Sunday, June 26, 2011

Desert greening in Horqin- Timberland Earthkeeper

Dear Readers,

Today I will be sharing on an environmental cause and hope it will bring awareness to the issue of desertification - something that we as Singaporeans may perhaps not empathize with , other than the certain months of haze that make us realize the importance of nature, the importance of the environment - and that we should all do our part in any way we can.


In 2001, Timberland started on one of its community service projects to support greening activities in China's Horqin Desert that is situated in Inner Mongolia, through Japan based non-profit organisation - GreenNet.

The Horqin Project is a large-scale tree planting initiative set up with a purpose to reverse massive desertification. Overgrazing of the land and excessive deforestation by Man has led to desertification which has changed the once lush and green Horqin Pasture into Horqin Desert. This results in terrible sandstorms that sweeps across China and its neighboring countries.Timberland continues its tree planting activities in Horqin Desert, hoping that it will recover its lush greenness.

So, what's the issue with desertification ?

Over a quarter of China's huge landmass is officially classified as desert. Up to 400 million people are under threat from the fast-advancing deserts in the country's western and north-western provinces of Xinjiang, Inner Mongolia, Gansu, Ningxia and Shaanxi. The impacts of desertification on urbanised eastern China are severe and getting worse. Huge quantities of sand are deposited on urban streets and the desert's leading edge is within 150 miles of Beijing. Economic loss has been estimated at around US$ 6.5 billion per year. However, the most severe impacts are felt by those who depend on the lands being desertified - every day they see the topsoil they rely on for food and for their livestock blown away on the wind.

In China's Inner Mongolia and Xinjiang provinces in particular, some of the causes are clear. The huge pressures on China to feed 1.3 billion people has resulted in a doubling of grazing livestock numbers over the past 30 years. In 2002 China had 427 million head of livestock, up from just over 200 million in the early 70's. Previously arable land has also been over ploughed, loosening the topsoil.

Warmer winters and less rainfall have left the fertile topsoil of Inner Mongolia even more susceptible to the strong winds that course across the area.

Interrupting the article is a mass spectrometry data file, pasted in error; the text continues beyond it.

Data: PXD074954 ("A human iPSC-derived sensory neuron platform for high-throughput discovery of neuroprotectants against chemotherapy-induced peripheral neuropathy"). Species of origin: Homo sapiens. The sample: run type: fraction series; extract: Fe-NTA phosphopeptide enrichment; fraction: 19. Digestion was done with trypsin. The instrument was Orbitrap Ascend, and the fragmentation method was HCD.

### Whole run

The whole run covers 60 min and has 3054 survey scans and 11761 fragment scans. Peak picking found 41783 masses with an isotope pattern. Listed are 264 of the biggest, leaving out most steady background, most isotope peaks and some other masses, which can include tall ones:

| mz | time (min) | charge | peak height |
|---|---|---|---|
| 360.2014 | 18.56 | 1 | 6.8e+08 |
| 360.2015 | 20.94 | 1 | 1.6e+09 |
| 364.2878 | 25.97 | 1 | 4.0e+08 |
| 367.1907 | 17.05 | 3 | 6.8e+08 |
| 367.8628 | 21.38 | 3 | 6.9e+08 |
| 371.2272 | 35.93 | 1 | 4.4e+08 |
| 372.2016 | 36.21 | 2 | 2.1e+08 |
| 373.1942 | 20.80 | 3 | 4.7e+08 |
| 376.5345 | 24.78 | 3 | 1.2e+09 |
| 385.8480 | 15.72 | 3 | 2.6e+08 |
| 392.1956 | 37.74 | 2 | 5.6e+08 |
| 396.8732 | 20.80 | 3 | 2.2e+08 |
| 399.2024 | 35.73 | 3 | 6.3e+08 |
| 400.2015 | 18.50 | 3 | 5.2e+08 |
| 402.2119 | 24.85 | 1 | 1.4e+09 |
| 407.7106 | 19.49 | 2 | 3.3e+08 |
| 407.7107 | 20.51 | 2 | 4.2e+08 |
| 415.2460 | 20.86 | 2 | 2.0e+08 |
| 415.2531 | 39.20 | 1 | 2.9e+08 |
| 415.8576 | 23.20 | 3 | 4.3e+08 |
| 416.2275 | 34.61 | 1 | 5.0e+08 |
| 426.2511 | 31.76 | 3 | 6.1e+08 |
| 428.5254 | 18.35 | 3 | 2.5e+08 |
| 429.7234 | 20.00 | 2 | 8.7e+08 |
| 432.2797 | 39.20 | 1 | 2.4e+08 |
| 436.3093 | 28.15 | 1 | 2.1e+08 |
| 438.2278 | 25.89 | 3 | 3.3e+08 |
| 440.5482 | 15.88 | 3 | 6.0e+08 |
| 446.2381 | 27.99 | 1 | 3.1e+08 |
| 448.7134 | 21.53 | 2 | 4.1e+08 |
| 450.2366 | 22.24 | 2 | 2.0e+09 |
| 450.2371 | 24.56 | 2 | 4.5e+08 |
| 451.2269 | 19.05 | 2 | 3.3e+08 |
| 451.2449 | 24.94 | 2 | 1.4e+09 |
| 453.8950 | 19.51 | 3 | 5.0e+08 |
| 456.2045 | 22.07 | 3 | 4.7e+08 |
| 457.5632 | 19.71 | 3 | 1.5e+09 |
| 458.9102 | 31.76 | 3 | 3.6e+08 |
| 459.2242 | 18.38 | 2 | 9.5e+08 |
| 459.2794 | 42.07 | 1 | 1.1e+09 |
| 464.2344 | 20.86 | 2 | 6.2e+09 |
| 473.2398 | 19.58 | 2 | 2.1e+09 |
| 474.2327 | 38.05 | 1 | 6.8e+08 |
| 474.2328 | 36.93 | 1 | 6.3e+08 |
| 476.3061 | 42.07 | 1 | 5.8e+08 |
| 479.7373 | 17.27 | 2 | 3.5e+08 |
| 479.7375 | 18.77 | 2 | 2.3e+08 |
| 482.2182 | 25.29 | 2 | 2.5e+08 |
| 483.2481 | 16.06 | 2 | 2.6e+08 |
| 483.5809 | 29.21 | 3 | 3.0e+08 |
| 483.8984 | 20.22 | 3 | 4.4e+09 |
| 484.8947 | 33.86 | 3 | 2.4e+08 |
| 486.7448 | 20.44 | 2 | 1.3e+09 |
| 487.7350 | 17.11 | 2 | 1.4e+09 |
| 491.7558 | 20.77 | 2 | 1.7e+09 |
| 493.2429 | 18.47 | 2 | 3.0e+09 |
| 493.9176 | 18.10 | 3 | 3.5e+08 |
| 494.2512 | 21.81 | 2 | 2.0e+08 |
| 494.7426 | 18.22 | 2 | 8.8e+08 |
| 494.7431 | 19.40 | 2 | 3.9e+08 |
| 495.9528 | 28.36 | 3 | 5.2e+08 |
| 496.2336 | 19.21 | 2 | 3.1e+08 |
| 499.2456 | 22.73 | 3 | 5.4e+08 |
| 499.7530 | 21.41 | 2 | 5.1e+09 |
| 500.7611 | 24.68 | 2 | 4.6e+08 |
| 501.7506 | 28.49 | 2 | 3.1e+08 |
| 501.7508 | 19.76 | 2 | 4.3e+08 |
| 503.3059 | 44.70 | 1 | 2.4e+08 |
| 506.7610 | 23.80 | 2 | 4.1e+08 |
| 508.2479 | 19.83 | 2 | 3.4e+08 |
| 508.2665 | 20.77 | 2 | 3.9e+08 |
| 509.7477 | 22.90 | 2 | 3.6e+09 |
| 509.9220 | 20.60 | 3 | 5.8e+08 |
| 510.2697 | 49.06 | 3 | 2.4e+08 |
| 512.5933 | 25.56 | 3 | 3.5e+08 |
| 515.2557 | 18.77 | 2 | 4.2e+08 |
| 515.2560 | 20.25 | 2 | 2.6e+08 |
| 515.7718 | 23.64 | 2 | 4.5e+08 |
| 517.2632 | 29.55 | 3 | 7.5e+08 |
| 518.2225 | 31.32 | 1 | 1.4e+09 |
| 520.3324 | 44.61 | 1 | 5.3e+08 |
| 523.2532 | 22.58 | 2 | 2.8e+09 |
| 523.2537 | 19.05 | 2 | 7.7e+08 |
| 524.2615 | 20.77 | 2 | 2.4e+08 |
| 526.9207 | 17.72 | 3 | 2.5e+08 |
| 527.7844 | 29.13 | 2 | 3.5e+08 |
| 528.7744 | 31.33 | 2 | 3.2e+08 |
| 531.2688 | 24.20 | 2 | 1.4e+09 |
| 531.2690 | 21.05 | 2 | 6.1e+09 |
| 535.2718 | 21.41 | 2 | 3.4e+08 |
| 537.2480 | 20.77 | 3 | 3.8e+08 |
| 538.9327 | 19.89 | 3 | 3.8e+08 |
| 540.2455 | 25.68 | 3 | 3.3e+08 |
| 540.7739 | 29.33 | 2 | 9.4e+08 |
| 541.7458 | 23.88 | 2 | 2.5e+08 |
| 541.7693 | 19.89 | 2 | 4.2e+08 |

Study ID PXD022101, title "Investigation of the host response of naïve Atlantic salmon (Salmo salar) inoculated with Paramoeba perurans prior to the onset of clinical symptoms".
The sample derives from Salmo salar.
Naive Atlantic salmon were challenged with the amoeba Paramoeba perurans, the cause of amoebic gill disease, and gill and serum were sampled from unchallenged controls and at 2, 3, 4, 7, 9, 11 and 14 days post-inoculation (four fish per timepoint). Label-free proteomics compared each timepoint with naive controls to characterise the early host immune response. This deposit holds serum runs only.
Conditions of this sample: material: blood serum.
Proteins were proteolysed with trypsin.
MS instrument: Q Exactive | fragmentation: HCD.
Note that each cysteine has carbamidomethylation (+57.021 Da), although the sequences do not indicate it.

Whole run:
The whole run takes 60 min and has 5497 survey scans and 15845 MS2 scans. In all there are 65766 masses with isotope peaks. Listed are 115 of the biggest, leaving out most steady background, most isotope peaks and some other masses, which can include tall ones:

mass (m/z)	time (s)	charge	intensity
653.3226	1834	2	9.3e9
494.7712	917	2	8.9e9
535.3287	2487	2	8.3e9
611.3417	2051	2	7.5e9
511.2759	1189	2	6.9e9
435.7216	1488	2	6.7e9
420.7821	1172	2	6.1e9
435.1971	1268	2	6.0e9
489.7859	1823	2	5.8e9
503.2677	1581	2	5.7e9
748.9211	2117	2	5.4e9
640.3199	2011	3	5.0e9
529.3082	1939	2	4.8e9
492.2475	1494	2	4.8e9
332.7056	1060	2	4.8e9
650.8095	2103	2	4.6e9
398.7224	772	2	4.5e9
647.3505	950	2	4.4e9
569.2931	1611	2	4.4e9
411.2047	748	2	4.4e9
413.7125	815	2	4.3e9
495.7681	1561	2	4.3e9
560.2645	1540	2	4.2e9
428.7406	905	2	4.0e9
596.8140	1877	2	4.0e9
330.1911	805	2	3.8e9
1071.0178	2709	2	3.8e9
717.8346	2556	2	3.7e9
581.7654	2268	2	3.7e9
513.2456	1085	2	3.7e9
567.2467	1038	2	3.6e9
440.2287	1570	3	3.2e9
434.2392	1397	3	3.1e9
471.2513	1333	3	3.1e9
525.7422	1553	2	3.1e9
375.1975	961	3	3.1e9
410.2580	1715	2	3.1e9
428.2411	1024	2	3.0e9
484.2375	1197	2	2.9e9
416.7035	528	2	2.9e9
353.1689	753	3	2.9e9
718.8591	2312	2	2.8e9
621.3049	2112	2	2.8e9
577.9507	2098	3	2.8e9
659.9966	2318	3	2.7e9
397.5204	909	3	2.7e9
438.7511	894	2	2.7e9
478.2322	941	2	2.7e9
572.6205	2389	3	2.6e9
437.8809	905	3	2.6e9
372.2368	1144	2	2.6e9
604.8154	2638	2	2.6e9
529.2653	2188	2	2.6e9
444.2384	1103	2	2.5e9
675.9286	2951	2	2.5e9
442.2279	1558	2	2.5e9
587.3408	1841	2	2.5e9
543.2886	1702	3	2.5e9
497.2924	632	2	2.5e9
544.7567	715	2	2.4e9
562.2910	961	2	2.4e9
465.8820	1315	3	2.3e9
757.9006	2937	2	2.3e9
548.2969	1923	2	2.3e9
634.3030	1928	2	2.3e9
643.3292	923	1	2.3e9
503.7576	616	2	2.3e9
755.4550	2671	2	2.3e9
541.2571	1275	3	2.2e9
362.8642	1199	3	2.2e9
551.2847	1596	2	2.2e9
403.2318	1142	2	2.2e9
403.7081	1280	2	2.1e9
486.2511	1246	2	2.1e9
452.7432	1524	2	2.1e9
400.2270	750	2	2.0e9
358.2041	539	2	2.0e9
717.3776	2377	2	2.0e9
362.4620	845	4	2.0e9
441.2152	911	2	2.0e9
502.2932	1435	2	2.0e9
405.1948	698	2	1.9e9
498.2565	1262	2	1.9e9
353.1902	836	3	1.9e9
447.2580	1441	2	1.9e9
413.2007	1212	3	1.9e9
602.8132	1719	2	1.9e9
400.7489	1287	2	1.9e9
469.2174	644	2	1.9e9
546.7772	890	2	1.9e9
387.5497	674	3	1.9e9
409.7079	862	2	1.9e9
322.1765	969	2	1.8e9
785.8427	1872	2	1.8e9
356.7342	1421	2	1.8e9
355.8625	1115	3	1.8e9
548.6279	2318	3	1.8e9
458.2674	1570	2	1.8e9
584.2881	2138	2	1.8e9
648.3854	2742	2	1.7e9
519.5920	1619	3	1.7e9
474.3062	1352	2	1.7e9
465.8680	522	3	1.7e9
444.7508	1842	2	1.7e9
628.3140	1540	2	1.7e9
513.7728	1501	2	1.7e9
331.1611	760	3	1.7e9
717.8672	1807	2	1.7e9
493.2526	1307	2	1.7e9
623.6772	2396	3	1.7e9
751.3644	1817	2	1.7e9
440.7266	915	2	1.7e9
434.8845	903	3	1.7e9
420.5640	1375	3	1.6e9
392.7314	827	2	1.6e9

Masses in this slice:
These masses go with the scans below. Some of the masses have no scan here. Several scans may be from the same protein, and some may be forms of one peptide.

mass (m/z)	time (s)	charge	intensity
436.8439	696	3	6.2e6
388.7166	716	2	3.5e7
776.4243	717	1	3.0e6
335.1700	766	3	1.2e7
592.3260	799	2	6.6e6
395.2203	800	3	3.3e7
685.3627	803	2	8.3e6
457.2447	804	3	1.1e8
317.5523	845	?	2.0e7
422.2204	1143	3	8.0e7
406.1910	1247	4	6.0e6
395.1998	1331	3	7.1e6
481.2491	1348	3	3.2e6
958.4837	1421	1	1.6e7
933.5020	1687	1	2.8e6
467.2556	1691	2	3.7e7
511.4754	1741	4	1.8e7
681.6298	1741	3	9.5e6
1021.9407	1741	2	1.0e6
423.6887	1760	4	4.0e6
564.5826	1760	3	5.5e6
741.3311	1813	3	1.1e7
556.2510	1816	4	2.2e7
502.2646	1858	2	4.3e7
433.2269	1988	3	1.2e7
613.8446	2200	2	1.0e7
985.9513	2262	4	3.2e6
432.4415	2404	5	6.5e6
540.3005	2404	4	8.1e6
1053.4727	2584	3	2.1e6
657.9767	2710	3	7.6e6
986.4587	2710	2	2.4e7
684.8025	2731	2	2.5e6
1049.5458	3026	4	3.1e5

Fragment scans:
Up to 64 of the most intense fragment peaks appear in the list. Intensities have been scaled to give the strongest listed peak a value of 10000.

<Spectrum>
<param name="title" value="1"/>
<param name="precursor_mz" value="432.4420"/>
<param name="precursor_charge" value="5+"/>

Th infertility of the land causes pasture to decrease -and due to the lack of grazing ground, it will severely affected the productivity of livestock agriculture.

And the dust storms are getting from bad to worse, affecting health and the environment.

Chinese documentarian Lu Tongjin has been chronicling desertification in Mongolia since 1995. Here are some of his images of the environmental and human costs (in the link below)

Livelihoods blown away... | Greenpeace International


Volunteers plant trees in a bid to end the deserts's creep toward Beijing and the lengthening reach of the dust-laden winds.The ecological sand barrier, consisting of newly planted trees and grass, will anchor the dunes and eliminate the threat to nearby high-voltage power lines, ensuring the reliability of the power supply of the Inner Mongolia power grid. With Beijing’s proximity to Inner Mongolia, the city has been under threat of sand storms for a long time. The sand barrier will curb the pace of desertification in Inner Mongolia while at the same time improving the ecological environment of Beijing.


Increasing the green is an activity for all mankind.

(1) Be part of the forestation volunteer group - join the Earthkeepers
Experience first hand the usefulness of forestation and see with your own eyes - the effects of deforestation.

Earthkeeper is a word created by Timberland. “Earth” means the place we live in and “keeper” means guardian. When you put the two words together, it represents someone who is concerned about environmental issues and willing to take action to protect our Earth, like the minor act of cycling instead of driving and using energy efficient bulbs, to bigger things like replanting eroded areas and using renewable energy to reduce the burden on our environment.

This is what Earthkeepers do. Their goal is to share this ideology with future Earthkeepers and move forward. For the Earth that we live on, consider joining the Earthkeepers.

To them, a life without the outdoors is unimaginable. They love the outdoors and that’s why they started Earthkeepers. When Timberland realised that the production of our outdoor boots, shoes and accessories affects our environment, they relooked at the way they do business and did something about it.

Apart from carrying out regional measures and eco-friendly activities worldwide, they also increased our usage of renewable energy as well as organic and recyclable materials in the production and transportation of our products. They are also the first company in the world to use recycled rubber from discarded tyres to manufacture the soles of our Earthkeepers shoes collection.

(2) Be part of the "plant a tree" day in your neighborhood

The" Plant a tree" programme in Singapore is launched by the Singapore Environment Council and the Garden City fund. On the last Sunday of every month and on special days like World environment day or Earth day, the public can now plant trees at designated parks or nature reserves.


"Be a Timberland Earthkeeper and support desert greening in Horqin!”

For me, I plan to take this first step .....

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